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How to Make a Clean Mix

If you’re trying to make a clean mix, pay attention around 150 to 250Hz. Use an eq to attenuate the region, or reduce warm tube or other warm saturators to make the mix sound cleaner - additionally, in-time effects, bass ducking, and other techniques help create a clean mix.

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Check out the Low Mids

Although this seems a bit basic, take a serious look and listen to your low-mids if your mix isn’t sounding clean. Odds are you have multiple instruments competing for limited space in the low-frequency range, resulting in clashing and a muddy unbalanced sound.

The first step would be to check out your kick and bass, and attenuate areas that overlap - then move on to guitars and vocals.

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Pick Saturation Types Carefully

If after equalizing your low mids you still have a muddy sound, take a look at which saturation types you’re using - if you’re using a warm tube of transistor option, this may be causing the issue. Since these create a strong second-order harmonic, this may create muddiness.

Instead, try tape or clean tube settings, or maybe an exciter, to create higher-order harmonics.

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Kick and Bass Ducking

Again, kick and bass instrumentation overlap can be a problem - you can use an external side chain setting to remedy this. Place a compressor on your bass track, and side-chain the kick - this way whenever the kick hits the bass track is attenuated, carving out more room for both.

Try this in combination with other tips listed here for a clean low-frequency range.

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Try Harmonic-Based Equalization

Disharmonious notes can make your mix sound less clean - to fix this find the key of your mix and subtly amplify in keynotes. For example, if my mix is in the key of D major, I can boost all D notes with a preset we created.

This makes the fundamental and harmonics of the mix stick out a little more.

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Gate Before Low-Level Compression

Low-level compression is great but it can bring up unwanted noise - since it amplifies from the noise floor up in most plugins. To fix this, first use a gate on the instrument you want to upward compression, to attenuate the signal whenever it falls below a certain level.

After the gate, insert your low-level compressor to achieve the effect without unwanted additional noise.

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Balance Dynamics with Clip Gain

I’ve mentioned this a couple of times before but if your mix isn’t sounding clean, do some much-needed edited via clip gain. For example, if your vocal’s dynamics are inconsistent don’t compress heavily to make it all uniform - use clip gain and create a consistent performance.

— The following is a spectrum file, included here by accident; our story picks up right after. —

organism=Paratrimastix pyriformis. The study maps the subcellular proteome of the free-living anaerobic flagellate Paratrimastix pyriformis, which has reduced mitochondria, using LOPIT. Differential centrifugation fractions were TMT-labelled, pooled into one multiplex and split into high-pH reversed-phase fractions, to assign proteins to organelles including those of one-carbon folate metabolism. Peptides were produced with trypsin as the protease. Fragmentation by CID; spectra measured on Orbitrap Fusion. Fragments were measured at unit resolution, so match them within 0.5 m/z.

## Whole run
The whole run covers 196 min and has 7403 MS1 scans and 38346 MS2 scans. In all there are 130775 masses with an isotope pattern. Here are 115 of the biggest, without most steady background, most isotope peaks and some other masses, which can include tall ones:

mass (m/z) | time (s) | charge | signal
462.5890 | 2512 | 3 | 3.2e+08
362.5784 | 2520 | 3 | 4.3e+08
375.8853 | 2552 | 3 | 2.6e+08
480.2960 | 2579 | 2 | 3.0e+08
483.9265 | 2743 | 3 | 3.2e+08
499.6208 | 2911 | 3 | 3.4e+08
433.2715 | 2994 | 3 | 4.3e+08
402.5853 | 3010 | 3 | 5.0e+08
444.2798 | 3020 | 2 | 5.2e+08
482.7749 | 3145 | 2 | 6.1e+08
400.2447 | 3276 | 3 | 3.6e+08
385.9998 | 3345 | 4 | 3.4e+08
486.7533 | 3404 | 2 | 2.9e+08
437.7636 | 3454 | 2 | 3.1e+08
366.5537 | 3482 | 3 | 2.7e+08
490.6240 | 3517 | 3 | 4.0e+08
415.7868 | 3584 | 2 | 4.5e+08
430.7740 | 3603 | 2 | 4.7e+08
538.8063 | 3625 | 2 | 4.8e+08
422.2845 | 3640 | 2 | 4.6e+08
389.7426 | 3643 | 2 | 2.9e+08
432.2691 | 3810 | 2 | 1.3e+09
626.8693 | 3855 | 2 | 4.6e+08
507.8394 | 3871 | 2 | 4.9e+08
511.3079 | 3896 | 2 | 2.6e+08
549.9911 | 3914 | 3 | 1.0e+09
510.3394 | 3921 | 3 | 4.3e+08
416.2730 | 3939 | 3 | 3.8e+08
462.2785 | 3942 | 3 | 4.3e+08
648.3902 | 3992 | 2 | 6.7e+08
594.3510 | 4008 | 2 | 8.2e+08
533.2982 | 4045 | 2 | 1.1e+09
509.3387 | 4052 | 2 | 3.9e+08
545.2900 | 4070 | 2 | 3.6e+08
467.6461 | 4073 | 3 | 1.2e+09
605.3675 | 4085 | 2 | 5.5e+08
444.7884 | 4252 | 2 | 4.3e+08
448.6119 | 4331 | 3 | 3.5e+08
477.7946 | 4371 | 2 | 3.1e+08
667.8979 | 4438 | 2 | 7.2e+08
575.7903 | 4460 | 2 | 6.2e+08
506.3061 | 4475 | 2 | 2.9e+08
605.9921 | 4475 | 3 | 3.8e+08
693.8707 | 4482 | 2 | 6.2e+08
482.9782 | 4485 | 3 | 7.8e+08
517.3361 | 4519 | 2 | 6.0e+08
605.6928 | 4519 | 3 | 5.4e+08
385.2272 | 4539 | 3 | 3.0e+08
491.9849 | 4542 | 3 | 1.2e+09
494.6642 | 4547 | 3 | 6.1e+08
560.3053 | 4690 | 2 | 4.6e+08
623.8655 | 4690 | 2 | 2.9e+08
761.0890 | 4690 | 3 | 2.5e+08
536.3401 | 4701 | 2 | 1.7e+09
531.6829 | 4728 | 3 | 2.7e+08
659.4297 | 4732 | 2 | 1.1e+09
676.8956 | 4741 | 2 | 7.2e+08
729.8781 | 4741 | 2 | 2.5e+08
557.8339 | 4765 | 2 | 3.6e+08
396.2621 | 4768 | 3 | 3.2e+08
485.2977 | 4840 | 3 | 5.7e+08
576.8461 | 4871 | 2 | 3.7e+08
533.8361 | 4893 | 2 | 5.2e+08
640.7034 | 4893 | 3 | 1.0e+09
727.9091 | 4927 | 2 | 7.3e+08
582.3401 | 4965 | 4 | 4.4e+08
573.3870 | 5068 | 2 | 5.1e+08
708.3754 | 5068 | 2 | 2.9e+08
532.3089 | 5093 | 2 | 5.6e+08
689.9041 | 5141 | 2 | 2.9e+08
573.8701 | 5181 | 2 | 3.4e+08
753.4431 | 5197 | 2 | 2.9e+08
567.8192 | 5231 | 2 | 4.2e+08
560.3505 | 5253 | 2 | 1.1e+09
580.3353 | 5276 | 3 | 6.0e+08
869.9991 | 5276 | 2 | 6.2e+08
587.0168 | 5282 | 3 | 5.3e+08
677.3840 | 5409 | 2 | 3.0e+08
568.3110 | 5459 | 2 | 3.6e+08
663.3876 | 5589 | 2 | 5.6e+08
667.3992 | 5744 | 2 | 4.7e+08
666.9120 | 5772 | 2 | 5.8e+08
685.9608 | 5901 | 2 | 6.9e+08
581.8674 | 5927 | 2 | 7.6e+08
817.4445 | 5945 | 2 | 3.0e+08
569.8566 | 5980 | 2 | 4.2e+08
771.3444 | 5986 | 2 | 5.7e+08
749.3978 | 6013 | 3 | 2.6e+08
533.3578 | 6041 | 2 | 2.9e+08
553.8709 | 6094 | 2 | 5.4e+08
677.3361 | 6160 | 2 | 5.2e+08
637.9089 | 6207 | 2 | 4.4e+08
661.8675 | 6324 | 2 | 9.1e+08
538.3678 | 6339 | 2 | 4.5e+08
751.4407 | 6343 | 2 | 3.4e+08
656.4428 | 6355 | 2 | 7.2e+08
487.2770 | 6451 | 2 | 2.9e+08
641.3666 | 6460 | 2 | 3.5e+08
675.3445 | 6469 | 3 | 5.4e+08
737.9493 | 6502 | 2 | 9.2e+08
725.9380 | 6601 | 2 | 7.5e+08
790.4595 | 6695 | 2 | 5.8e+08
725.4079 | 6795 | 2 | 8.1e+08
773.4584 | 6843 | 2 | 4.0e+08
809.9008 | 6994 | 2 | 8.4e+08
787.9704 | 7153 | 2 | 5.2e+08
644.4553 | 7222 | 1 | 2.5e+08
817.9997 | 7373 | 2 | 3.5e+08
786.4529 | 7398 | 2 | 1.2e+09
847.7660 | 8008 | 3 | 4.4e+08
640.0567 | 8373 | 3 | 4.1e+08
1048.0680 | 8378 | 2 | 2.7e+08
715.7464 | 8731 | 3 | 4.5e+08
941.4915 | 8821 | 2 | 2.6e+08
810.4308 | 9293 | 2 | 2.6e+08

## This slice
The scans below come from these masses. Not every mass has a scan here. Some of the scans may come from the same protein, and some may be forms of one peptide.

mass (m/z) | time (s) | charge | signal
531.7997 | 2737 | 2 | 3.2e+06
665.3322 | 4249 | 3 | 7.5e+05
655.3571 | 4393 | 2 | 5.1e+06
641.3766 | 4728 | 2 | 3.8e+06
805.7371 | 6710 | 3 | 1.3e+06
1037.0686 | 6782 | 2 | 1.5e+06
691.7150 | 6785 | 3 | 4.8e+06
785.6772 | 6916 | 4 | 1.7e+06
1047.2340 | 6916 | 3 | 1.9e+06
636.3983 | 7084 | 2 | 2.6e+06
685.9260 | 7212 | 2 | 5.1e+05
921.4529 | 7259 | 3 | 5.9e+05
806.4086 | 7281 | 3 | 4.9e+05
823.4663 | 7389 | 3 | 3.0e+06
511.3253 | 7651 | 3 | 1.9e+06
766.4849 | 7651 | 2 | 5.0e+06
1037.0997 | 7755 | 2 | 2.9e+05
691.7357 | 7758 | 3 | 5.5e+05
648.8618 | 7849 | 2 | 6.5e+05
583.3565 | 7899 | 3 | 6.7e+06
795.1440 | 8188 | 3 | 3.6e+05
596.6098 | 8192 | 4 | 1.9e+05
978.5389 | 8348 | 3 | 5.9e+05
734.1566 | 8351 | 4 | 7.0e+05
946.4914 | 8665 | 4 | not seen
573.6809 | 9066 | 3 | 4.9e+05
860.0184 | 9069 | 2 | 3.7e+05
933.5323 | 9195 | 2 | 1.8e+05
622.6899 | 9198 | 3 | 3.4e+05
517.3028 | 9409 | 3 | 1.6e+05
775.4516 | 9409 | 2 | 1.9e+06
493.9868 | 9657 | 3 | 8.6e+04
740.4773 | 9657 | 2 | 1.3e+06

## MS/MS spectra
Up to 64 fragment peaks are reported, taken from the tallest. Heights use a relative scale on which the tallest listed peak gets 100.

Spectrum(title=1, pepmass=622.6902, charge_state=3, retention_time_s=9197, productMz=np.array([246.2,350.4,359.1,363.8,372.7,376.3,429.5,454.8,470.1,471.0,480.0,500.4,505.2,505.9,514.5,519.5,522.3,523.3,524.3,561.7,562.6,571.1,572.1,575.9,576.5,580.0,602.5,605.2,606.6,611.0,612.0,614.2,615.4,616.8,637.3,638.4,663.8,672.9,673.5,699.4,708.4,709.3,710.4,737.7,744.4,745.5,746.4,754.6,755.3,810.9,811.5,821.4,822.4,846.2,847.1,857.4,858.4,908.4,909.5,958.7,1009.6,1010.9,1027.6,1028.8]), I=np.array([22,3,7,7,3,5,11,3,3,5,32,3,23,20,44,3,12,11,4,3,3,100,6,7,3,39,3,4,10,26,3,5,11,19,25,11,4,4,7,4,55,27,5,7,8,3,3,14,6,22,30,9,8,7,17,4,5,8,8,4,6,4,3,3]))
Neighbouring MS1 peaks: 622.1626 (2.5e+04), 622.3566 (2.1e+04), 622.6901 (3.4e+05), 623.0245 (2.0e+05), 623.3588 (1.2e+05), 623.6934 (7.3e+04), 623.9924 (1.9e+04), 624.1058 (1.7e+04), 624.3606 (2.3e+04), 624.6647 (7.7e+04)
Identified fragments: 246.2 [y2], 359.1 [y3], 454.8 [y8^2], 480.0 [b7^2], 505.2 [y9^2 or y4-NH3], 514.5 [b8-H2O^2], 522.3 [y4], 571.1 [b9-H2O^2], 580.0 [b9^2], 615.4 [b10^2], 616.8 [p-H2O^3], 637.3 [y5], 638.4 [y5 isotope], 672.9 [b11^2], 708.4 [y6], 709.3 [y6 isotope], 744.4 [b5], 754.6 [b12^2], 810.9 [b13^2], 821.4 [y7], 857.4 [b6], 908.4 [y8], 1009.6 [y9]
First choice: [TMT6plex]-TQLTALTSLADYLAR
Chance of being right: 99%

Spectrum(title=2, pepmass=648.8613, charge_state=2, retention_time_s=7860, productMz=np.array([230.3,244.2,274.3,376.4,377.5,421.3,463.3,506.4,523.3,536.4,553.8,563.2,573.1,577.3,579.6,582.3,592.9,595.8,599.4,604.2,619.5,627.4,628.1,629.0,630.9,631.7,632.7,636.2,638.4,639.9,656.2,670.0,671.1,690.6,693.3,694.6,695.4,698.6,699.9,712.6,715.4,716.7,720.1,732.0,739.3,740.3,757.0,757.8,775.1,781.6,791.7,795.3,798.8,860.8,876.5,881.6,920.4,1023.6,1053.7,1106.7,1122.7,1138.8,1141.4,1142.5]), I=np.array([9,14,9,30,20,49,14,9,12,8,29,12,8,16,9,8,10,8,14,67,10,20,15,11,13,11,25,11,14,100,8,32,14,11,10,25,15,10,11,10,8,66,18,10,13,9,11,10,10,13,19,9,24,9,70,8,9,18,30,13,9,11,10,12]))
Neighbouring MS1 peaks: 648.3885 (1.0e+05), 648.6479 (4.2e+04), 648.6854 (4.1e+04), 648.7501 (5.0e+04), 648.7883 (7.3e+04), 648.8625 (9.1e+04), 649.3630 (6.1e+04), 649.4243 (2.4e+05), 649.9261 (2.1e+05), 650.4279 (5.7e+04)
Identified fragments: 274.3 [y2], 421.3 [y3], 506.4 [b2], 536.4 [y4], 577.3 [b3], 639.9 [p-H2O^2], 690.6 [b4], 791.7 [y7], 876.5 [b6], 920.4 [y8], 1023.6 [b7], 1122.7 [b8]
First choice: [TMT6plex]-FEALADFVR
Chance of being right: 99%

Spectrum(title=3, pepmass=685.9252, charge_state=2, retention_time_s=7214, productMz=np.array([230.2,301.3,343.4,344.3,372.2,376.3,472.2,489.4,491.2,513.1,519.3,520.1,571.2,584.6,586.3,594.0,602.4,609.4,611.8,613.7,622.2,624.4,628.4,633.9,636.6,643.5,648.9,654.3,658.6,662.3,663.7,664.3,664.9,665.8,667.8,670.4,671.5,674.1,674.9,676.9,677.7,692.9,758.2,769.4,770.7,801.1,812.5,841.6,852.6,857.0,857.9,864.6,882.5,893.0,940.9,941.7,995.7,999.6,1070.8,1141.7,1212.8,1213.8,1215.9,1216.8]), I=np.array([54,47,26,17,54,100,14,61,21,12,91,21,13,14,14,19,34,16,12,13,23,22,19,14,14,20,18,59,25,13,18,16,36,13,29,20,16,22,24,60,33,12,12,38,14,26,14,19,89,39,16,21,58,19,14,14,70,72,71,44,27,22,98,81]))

Then introduce your processing. Since clip gain comes before all processing, it's a great tool for establishing dynamic control.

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Ensure In-Time Effects

In time effects can take a mix that sounds cacophonous and turn it into one that sounds ordered and controlled. For example, if my BPM is 120 and my reverb time is 620ms, this length isn’t a note - 500ms is a quarter note, 1000ms is a half note.

But 620ms doesn’t fit. To find note-based times for your reverb, delay, or even your compression, take 60000 and divide it by your BPM.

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Distort Mid, Amplify Side

This one may be more of a preference on my part, but I’ve noticed if I distort the image’s mids but keep the sides clean, this creates a louder, but cleaner sounding mix. Distortion on the sides seems to have too great of an impact on the image’s timbre.

Instead, I’ll just boost these with an EQ or other mid-side processor.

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Avoid Delay-Based Stereo Imagers

I’ve stated this before, but I wanted to show it with some metering in this example - in short, delay-based stereo images will affect your image’s phase significantly. Mid-side processing lets you achieve a wider image without excessive changes to your image, establishing a wider but in-phase signal.

With a correlation meter, we can observe our original signal, our signal after delay-based imaging, and our signal after mid-side imaging.

Notice how the correlation meter is similar to the original and mid-size but varies significantly when using the delay-based imager.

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